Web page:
Parry-Romberg syndrome (PRS), also known as progressive facial hemiatrophy (PFH), is a rare progressive craniofacial disorder (phakomatosis).
It is classically characterized by a slowly progressive degeneration (atrophy) of the soft tissues of half of the face (hemifacial atrophy). This involves the skin, underlying soft tissues, cartilaginous structures and bone.
There may be slightly increased prevalence in females. It is thought to be of sporadic onset.
It typically presents in childhood. The overlying craniofacial skin in the affected region may be hyperpigmented.
The condition is often accompanied by:
Other possible associations include:
- may show atrophy on one side of the face +/- scalp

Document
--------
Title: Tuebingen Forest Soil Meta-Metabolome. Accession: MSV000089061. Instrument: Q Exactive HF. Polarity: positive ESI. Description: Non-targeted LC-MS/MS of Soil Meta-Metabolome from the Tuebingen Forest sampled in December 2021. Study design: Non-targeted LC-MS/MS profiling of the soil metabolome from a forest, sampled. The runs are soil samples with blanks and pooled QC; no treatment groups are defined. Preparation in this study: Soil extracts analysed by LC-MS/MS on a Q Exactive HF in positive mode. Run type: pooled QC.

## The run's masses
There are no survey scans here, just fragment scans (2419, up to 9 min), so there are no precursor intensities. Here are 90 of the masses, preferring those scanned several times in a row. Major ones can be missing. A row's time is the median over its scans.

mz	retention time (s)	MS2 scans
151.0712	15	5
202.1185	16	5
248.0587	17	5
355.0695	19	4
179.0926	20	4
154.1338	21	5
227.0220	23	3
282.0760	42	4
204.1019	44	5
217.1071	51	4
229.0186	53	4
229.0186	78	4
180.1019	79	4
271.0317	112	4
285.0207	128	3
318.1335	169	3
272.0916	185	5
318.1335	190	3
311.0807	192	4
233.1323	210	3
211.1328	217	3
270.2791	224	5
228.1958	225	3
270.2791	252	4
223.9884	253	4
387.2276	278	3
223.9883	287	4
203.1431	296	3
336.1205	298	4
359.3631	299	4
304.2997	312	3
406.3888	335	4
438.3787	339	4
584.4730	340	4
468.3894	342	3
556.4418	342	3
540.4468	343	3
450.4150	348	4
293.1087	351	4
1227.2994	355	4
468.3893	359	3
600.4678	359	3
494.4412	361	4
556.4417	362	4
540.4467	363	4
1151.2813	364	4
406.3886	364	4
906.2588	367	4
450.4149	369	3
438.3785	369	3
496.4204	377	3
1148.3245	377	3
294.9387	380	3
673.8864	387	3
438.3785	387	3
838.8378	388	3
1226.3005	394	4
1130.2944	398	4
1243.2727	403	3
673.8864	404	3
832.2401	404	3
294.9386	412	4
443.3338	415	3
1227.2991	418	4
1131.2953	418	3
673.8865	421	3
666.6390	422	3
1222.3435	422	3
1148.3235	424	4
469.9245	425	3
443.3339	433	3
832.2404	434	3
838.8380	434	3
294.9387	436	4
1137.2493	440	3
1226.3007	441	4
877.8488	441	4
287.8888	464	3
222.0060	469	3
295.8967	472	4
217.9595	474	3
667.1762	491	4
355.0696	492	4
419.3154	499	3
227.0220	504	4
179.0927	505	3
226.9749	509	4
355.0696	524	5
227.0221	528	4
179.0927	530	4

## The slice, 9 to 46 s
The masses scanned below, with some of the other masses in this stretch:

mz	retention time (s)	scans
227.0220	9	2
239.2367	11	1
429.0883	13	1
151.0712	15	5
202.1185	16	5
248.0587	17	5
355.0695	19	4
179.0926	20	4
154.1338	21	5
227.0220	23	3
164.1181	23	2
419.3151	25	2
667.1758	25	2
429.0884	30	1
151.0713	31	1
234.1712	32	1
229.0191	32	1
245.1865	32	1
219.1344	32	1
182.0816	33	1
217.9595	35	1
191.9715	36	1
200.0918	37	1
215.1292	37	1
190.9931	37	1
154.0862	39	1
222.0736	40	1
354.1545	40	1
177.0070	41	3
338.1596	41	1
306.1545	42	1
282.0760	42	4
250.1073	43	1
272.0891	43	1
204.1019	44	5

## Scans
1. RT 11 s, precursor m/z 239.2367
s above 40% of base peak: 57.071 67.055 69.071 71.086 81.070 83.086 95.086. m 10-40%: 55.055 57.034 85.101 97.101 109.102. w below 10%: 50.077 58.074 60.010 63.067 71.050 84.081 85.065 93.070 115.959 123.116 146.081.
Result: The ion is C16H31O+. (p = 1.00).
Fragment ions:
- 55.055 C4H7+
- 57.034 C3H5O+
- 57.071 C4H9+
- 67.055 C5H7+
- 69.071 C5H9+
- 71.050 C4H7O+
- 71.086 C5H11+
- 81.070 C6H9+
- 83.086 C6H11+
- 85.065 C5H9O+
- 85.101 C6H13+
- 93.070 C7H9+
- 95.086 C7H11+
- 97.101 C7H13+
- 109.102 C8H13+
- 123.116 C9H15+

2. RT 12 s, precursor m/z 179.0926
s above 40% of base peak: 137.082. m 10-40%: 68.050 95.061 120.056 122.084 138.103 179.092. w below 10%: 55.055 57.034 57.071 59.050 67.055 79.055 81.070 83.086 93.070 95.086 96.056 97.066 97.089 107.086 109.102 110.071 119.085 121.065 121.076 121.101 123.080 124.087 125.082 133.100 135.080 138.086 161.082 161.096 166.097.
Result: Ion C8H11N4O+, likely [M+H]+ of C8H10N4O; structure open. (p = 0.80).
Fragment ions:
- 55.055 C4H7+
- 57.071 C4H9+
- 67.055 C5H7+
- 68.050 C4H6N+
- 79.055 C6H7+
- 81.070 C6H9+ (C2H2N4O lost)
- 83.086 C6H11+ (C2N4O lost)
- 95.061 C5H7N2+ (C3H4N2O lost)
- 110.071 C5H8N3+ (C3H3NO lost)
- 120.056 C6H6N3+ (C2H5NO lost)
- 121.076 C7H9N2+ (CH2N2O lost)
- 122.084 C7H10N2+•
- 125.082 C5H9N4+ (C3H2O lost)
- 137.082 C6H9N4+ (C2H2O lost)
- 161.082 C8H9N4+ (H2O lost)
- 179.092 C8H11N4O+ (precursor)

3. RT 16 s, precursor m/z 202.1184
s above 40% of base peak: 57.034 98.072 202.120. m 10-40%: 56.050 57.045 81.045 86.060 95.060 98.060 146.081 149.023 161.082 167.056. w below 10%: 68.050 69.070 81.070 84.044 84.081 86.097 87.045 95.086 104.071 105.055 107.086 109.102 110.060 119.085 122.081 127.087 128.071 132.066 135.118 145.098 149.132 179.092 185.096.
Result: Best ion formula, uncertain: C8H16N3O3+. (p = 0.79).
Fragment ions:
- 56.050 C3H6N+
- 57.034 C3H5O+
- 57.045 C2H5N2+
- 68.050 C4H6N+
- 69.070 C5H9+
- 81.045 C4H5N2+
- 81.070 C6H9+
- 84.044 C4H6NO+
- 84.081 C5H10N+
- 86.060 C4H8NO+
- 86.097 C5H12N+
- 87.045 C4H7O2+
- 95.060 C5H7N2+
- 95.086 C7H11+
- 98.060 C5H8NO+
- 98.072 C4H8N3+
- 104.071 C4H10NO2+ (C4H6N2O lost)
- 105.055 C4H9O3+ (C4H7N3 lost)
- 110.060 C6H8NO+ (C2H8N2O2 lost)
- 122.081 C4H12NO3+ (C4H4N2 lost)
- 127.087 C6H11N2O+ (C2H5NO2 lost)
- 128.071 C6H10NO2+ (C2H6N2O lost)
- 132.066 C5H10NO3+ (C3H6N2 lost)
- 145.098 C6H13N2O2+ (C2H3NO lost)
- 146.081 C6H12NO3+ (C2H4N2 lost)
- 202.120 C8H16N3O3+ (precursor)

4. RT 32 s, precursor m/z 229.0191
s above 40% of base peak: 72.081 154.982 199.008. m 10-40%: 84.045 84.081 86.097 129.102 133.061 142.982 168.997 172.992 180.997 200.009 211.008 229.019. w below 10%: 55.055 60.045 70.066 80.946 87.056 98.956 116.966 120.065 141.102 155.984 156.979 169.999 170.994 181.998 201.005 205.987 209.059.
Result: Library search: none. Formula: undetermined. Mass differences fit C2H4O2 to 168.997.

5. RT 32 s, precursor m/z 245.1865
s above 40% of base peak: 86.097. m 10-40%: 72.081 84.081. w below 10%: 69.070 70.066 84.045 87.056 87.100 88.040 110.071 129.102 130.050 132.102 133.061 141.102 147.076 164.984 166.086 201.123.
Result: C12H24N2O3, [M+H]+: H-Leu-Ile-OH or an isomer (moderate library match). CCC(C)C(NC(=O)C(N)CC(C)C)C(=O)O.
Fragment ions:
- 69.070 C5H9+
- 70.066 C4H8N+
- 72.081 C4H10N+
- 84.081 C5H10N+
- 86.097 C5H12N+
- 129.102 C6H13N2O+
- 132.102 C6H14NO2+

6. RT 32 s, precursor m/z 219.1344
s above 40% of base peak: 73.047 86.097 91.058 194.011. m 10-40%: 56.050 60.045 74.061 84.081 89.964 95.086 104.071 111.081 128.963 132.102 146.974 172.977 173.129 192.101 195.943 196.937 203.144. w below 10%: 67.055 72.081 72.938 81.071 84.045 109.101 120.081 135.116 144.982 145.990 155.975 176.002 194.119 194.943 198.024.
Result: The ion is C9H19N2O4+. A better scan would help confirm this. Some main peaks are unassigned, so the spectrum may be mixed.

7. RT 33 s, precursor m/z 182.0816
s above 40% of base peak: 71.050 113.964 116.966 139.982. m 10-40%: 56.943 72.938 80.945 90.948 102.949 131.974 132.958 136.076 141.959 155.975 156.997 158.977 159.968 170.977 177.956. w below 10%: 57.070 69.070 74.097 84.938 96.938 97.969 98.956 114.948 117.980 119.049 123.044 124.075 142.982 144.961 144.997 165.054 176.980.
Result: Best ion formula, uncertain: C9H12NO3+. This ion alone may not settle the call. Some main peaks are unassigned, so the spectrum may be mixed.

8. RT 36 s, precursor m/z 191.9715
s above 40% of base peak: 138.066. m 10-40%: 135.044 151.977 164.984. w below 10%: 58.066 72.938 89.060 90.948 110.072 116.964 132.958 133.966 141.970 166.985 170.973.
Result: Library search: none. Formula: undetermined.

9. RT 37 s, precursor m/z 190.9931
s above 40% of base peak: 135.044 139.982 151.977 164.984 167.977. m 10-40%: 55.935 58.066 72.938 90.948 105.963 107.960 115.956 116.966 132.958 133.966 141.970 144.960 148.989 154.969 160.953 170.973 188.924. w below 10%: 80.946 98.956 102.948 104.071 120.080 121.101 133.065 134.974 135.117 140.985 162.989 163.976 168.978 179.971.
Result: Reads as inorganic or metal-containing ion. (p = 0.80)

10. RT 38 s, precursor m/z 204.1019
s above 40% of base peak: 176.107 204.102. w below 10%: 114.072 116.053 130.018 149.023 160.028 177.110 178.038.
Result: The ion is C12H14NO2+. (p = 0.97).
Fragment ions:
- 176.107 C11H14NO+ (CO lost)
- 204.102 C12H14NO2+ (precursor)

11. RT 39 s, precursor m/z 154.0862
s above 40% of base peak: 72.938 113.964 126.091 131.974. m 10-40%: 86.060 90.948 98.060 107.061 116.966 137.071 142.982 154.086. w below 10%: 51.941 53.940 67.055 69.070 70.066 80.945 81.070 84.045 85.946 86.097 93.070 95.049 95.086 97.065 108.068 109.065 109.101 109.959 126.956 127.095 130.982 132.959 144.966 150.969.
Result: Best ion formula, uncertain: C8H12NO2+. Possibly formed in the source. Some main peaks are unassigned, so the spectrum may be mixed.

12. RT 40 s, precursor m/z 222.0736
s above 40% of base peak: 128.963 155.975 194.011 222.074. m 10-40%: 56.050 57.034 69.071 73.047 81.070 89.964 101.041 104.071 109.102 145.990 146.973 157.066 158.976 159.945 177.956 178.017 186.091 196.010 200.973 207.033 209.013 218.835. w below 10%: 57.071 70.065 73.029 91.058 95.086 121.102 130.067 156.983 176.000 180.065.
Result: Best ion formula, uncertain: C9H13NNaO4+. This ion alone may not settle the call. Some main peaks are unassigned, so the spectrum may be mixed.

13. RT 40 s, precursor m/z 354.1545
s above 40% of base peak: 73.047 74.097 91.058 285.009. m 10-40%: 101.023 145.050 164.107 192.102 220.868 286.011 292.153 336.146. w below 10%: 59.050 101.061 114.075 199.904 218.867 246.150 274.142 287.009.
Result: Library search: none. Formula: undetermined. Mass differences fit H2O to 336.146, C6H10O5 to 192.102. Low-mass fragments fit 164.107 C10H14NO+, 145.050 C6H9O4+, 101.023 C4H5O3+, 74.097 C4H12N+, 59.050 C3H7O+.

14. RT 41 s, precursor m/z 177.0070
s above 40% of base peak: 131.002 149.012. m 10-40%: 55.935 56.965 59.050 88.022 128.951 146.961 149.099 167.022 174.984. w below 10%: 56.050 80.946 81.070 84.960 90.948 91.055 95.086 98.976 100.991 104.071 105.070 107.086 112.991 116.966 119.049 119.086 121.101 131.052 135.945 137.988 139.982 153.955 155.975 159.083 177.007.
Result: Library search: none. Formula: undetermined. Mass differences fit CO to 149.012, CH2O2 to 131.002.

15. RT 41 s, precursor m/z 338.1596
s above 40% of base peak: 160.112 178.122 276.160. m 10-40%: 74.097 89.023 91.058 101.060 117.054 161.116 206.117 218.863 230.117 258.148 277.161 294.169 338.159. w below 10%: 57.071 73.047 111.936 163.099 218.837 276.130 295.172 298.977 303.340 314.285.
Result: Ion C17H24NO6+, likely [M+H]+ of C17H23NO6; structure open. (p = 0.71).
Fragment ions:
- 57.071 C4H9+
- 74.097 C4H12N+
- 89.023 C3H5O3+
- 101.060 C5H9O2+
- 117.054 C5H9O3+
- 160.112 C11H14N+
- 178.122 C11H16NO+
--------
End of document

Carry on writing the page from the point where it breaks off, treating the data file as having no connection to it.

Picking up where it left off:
- high (T2/PD/FLAIR) signal of white matter within the ipsilateral and less commonly contralateral brain parenchyma has also been reported on MRI
- ipsilateral and less often contralateral leptomeningeal enhancement
- ipsilateral parenchymal atrophy
- ipsilateral cerebral microhemorrhages
- ipsilateral parenchymal calcification
- intracranial aneurysms
History and etymology
Caleb Hillier Parry was a British physician (1755-1822), and Moritz Heinrich Romberg was a German neurologist (1795-1873).